Possibly the best thing to come out of 2020 for businesses was the realisation that working from home scenarios, such as fully remote workplaces and flexible workplaces, were just as successful as traditional offices.
This might call for some rethinking for organisations on how they manage their workloads – such as servers, remote desktops, and file storage. Even if you are still working in the office some of the time, it makes sense to move important workloads somewhere that can be accessed both in the office and from home.
IT Managers are now working at home, but their datacentres are probably still on premises. Important workloads might still be located on machines in the office, making it harder to manage while working from home; and at the same time, kit is becoming redundant more quickly than ever with the widescale uptake of cloud-based technology.
The question many people are asking is how much time will be spent on premises moving forward – will your business be going back on premises at all? It could be that a business’ whole datacentre is transformed.
Moving Workloads to Azure
How is it done?
The way we would go about moving workloads from on-premises to Azure is by using Azure Migrate. This is the name for Microsoft’s hub containing all their cloud migration services and tools. Azure Migrate is included in the Azure subscription and is free to use – you only pay for the storage consumed.
With Azure Migrate you can move Windows and Linux servers to the Cloud; as well as Databases (such as MS SQL); Web applications such as Windows, .NET and PHP apps; Virtual Desktops including Citrix, VMware, and Remote Desktop Services.
Different Migration Approaches
When migrating workloads to the Cloud there are two main options: Lift & Shift, or Optimized Migration.
Lift & Shift
A Lift & Shift is the more popular and straightforward approach to Cloud migration; nothing about your infrastructure changes, except for its location. For example, if you have virtual machines running on an on-premises server, you would simply transition them to a Cloud-based server so they can continue running as they did, but from the Cloud. If your primary goal is to shut down your on-premises datacentres and be able to monitor and control workloads from anywhere via the Cloud, then this is the approach for you; it favours agility and requires no major redesign of your infrastructure.
For all the benefits and ease of use this approach has, there are a few downsides. For instance, because everything you are moving to the Cloud was originally designed to be on-premises, the new setup will not be optimised to take full advantage of the Cloud.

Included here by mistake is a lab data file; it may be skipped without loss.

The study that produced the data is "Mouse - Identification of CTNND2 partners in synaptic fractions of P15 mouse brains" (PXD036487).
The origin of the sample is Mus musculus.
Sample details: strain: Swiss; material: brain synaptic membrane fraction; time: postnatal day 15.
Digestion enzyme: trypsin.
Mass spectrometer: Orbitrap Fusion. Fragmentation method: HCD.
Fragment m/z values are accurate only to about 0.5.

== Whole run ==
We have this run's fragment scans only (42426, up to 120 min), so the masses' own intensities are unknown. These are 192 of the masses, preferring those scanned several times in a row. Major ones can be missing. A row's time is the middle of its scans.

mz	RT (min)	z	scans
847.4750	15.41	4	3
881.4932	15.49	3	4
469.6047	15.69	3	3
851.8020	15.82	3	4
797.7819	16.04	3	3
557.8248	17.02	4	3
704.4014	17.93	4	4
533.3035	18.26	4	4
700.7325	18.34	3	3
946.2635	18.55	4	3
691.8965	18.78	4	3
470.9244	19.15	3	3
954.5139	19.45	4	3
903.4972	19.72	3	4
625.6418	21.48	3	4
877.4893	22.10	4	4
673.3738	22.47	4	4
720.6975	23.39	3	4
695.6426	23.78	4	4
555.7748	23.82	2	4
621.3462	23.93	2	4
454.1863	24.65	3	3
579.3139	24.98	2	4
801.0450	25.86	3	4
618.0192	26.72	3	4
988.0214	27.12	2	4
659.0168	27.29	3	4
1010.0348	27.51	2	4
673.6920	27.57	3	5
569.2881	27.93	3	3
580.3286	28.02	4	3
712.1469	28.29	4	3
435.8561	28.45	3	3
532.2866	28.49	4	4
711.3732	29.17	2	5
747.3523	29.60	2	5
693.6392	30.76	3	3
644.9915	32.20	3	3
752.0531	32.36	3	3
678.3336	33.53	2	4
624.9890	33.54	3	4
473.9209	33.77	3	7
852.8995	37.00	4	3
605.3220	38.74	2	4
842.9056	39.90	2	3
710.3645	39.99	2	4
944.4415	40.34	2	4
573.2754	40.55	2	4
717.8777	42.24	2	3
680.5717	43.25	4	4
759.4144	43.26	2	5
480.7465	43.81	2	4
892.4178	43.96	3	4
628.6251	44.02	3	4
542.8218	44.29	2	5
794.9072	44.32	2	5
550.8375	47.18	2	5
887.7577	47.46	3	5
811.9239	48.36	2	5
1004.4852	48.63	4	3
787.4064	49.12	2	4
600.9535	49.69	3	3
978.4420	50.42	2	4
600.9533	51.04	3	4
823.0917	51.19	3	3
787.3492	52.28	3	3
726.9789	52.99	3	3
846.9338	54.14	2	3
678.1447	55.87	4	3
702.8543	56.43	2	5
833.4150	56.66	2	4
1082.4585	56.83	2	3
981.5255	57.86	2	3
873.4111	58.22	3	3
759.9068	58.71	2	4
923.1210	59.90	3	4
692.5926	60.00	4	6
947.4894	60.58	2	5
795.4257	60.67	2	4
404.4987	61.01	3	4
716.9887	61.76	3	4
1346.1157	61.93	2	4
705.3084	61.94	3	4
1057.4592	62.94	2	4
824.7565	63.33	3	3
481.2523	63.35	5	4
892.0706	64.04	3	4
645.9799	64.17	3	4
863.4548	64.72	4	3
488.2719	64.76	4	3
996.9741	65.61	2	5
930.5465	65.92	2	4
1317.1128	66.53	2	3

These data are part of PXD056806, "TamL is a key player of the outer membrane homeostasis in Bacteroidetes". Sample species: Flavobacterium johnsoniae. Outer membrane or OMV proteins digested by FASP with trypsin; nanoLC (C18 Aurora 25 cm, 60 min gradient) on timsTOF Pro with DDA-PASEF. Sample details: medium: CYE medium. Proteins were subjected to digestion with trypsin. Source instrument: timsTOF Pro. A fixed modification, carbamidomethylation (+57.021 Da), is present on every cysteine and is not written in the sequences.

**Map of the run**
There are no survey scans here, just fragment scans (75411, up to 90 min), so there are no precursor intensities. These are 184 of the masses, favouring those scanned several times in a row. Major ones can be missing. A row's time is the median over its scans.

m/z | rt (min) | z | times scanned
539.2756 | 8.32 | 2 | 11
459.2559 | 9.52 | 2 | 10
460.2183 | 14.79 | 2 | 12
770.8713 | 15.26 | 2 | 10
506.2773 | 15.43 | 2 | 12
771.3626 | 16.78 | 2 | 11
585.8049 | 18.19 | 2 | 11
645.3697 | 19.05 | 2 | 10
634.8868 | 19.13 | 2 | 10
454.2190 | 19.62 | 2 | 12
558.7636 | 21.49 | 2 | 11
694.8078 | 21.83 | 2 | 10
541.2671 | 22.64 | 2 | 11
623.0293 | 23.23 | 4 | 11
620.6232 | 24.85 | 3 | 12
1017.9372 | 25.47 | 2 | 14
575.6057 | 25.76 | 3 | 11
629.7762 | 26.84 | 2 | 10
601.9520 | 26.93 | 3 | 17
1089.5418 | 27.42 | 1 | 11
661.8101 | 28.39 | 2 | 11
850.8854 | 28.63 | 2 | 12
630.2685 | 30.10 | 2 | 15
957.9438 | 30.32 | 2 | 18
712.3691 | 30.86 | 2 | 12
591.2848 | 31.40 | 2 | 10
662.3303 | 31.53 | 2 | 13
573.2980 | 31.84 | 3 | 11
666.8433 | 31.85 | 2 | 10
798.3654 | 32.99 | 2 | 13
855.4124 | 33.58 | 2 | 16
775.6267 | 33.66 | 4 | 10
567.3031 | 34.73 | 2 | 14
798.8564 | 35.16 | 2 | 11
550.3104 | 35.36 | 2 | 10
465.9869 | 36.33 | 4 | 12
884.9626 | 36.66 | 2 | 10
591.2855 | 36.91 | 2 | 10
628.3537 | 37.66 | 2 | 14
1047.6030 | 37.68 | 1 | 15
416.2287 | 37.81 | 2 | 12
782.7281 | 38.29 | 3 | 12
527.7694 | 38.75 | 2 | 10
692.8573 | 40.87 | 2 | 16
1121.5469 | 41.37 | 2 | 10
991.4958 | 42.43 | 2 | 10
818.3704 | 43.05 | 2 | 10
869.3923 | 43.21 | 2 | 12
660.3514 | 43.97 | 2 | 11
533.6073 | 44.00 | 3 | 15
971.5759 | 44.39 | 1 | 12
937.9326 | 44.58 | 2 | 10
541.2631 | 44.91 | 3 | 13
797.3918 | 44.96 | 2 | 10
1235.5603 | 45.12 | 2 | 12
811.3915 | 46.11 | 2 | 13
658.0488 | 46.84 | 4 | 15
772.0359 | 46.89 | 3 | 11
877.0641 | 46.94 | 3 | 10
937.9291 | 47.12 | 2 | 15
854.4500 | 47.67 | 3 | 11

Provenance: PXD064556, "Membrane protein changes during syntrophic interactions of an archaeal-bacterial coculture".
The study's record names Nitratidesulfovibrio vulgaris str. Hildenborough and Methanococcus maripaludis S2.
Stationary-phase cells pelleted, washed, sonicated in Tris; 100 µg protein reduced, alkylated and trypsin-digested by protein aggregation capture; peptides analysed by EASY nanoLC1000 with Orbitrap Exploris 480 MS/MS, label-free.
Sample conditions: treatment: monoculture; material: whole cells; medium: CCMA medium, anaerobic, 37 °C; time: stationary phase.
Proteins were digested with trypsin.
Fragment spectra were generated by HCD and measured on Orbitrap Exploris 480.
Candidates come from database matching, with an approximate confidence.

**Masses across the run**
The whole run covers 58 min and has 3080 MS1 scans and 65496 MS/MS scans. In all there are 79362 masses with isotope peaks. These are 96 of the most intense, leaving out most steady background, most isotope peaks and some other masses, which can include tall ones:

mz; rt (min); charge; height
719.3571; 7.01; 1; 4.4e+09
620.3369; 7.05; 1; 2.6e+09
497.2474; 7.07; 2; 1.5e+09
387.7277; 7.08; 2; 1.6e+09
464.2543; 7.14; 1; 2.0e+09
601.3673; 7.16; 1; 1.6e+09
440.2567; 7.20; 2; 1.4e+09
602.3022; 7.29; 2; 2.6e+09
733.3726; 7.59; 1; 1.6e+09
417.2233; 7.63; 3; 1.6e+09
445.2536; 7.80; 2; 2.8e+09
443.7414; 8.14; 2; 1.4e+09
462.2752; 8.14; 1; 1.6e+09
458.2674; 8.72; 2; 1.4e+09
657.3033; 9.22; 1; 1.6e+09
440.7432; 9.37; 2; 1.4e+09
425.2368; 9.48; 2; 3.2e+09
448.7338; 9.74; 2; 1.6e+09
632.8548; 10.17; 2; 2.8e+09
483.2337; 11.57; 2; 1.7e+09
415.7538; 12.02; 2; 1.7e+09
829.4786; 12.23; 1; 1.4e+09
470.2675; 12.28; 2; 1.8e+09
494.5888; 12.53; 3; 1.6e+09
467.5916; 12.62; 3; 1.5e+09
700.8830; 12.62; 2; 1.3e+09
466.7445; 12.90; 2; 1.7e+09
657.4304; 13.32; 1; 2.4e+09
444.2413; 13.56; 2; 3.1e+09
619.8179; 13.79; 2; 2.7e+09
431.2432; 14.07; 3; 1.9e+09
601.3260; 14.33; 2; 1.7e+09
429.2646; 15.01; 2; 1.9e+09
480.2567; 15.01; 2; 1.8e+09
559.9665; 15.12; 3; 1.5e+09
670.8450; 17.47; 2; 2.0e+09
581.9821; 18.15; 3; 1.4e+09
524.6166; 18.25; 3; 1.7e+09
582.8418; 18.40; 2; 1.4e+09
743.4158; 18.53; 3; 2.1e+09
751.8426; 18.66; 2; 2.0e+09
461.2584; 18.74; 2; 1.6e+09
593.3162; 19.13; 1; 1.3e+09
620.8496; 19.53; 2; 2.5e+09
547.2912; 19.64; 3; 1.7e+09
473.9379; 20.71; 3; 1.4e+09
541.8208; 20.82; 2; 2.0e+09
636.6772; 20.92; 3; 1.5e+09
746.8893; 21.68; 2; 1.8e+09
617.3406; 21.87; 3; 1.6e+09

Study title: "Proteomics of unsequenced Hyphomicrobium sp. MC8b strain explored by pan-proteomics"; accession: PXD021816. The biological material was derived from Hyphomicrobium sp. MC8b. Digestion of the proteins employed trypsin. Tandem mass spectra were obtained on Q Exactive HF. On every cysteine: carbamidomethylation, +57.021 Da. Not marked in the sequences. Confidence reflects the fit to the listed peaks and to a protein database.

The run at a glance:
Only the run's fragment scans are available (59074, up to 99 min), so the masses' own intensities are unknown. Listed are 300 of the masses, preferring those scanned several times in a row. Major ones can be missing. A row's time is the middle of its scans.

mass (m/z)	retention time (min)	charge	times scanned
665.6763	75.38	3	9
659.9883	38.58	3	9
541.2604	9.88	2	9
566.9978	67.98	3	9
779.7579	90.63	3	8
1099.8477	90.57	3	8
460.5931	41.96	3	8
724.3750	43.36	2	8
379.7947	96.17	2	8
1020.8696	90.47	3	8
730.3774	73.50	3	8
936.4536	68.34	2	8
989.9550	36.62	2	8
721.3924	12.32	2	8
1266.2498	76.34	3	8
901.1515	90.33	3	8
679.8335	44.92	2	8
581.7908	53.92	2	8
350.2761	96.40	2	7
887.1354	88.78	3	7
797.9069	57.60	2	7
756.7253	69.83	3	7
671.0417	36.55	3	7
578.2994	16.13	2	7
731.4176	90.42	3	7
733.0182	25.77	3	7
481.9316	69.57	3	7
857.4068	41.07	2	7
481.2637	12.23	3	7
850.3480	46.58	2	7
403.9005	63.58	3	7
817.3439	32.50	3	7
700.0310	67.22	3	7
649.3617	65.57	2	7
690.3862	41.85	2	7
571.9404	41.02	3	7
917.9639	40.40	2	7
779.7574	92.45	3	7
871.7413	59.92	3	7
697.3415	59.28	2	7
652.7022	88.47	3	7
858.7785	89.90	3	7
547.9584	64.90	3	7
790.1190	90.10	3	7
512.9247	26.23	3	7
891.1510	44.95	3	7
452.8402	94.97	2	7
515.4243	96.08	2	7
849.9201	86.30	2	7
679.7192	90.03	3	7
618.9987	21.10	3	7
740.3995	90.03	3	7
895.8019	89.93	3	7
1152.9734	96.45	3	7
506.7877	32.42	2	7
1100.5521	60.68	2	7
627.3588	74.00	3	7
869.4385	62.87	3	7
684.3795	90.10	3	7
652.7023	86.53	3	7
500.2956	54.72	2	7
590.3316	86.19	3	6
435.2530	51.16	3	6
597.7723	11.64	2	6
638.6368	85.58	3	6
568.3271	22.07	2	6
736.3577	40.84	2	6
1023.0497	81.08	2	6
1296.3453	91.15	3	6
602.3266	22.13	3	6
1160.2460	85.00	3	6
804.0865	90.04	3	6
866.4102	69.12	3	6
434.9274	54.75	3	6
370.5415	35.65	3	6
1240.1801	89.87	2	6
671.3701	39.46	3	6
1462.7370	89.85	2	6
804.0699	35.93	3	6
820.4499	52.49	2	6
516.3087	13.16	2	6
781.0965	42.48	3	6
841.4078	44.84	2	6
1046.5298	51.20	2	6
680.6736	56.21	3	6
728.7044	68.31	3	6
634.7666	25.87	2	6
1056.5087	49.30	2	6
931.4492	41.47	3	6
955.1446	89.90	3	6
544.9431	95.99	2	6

Secondly, if your datacentre has been operating for many years, it is likely that you have some legacy software running somewhere within it – most organisations do. But while you know that it works perfectly on-premises, there is a possibility that Azure won’t be able to run the legacy software in a stable state.
Thirdly, and most importantly, Cloud migration requires a complete change in attitude to managing your datacentres. With on-premises setups, you are working with finite resources that you likely pay for upfront; meaning you have to pay more upfront therefore you have to future-proof, plan for redundancy, etc. Whereas with the Cloud you have an unlimited supply of compute resources, but you’re also paying a subscription that scales up and down with your usage. You may well find that some parts of your on-premises mindset will be inefficient or even overkill when applied to a Cloud setup.
To avoid getting bowled over with large bills, and facing potential performance issues, you may consider taking the longer route and going for an optimised Cloud migration.
An Optimised Cloud Migration involves a full audit of your datacentre; considering the virtual machines you use, your historical storage utilization. From there, you can select Azure’s best storage tier for your data and take advantage of Azure’s wide range of instance types to ensure that each of your virtual machines are running with the computing resources they need in their new home in the Cloud.
Taking this approach will take longer and may cost more upfront, but if your goal is to move the entirety of your datacentre(s) to the Cloud permanently, then you must definitely have an optimised cloud migration performed, so that you are taking full advantage of the Cloud and saving money ongoing whilst doing it.
As a business it’s an excellent idea to migrate your datacentre to a secure and highly flexible environment such as Azure; it will give your IT Managers much more flexibility, allowing them to monitor and manage workloads from anywhere in the world, and could also end up saving you money moving forward. Whether you’re moving some of your workloads to the Cloud for better remote access, or going for a full Cloud Migration and moving all of your data and workloads to Azure, TechQuarters can help you work it all out!
If you’d like more information on Azure and Running your Business from the Cloud – check out our upcoming webinar on March 3rd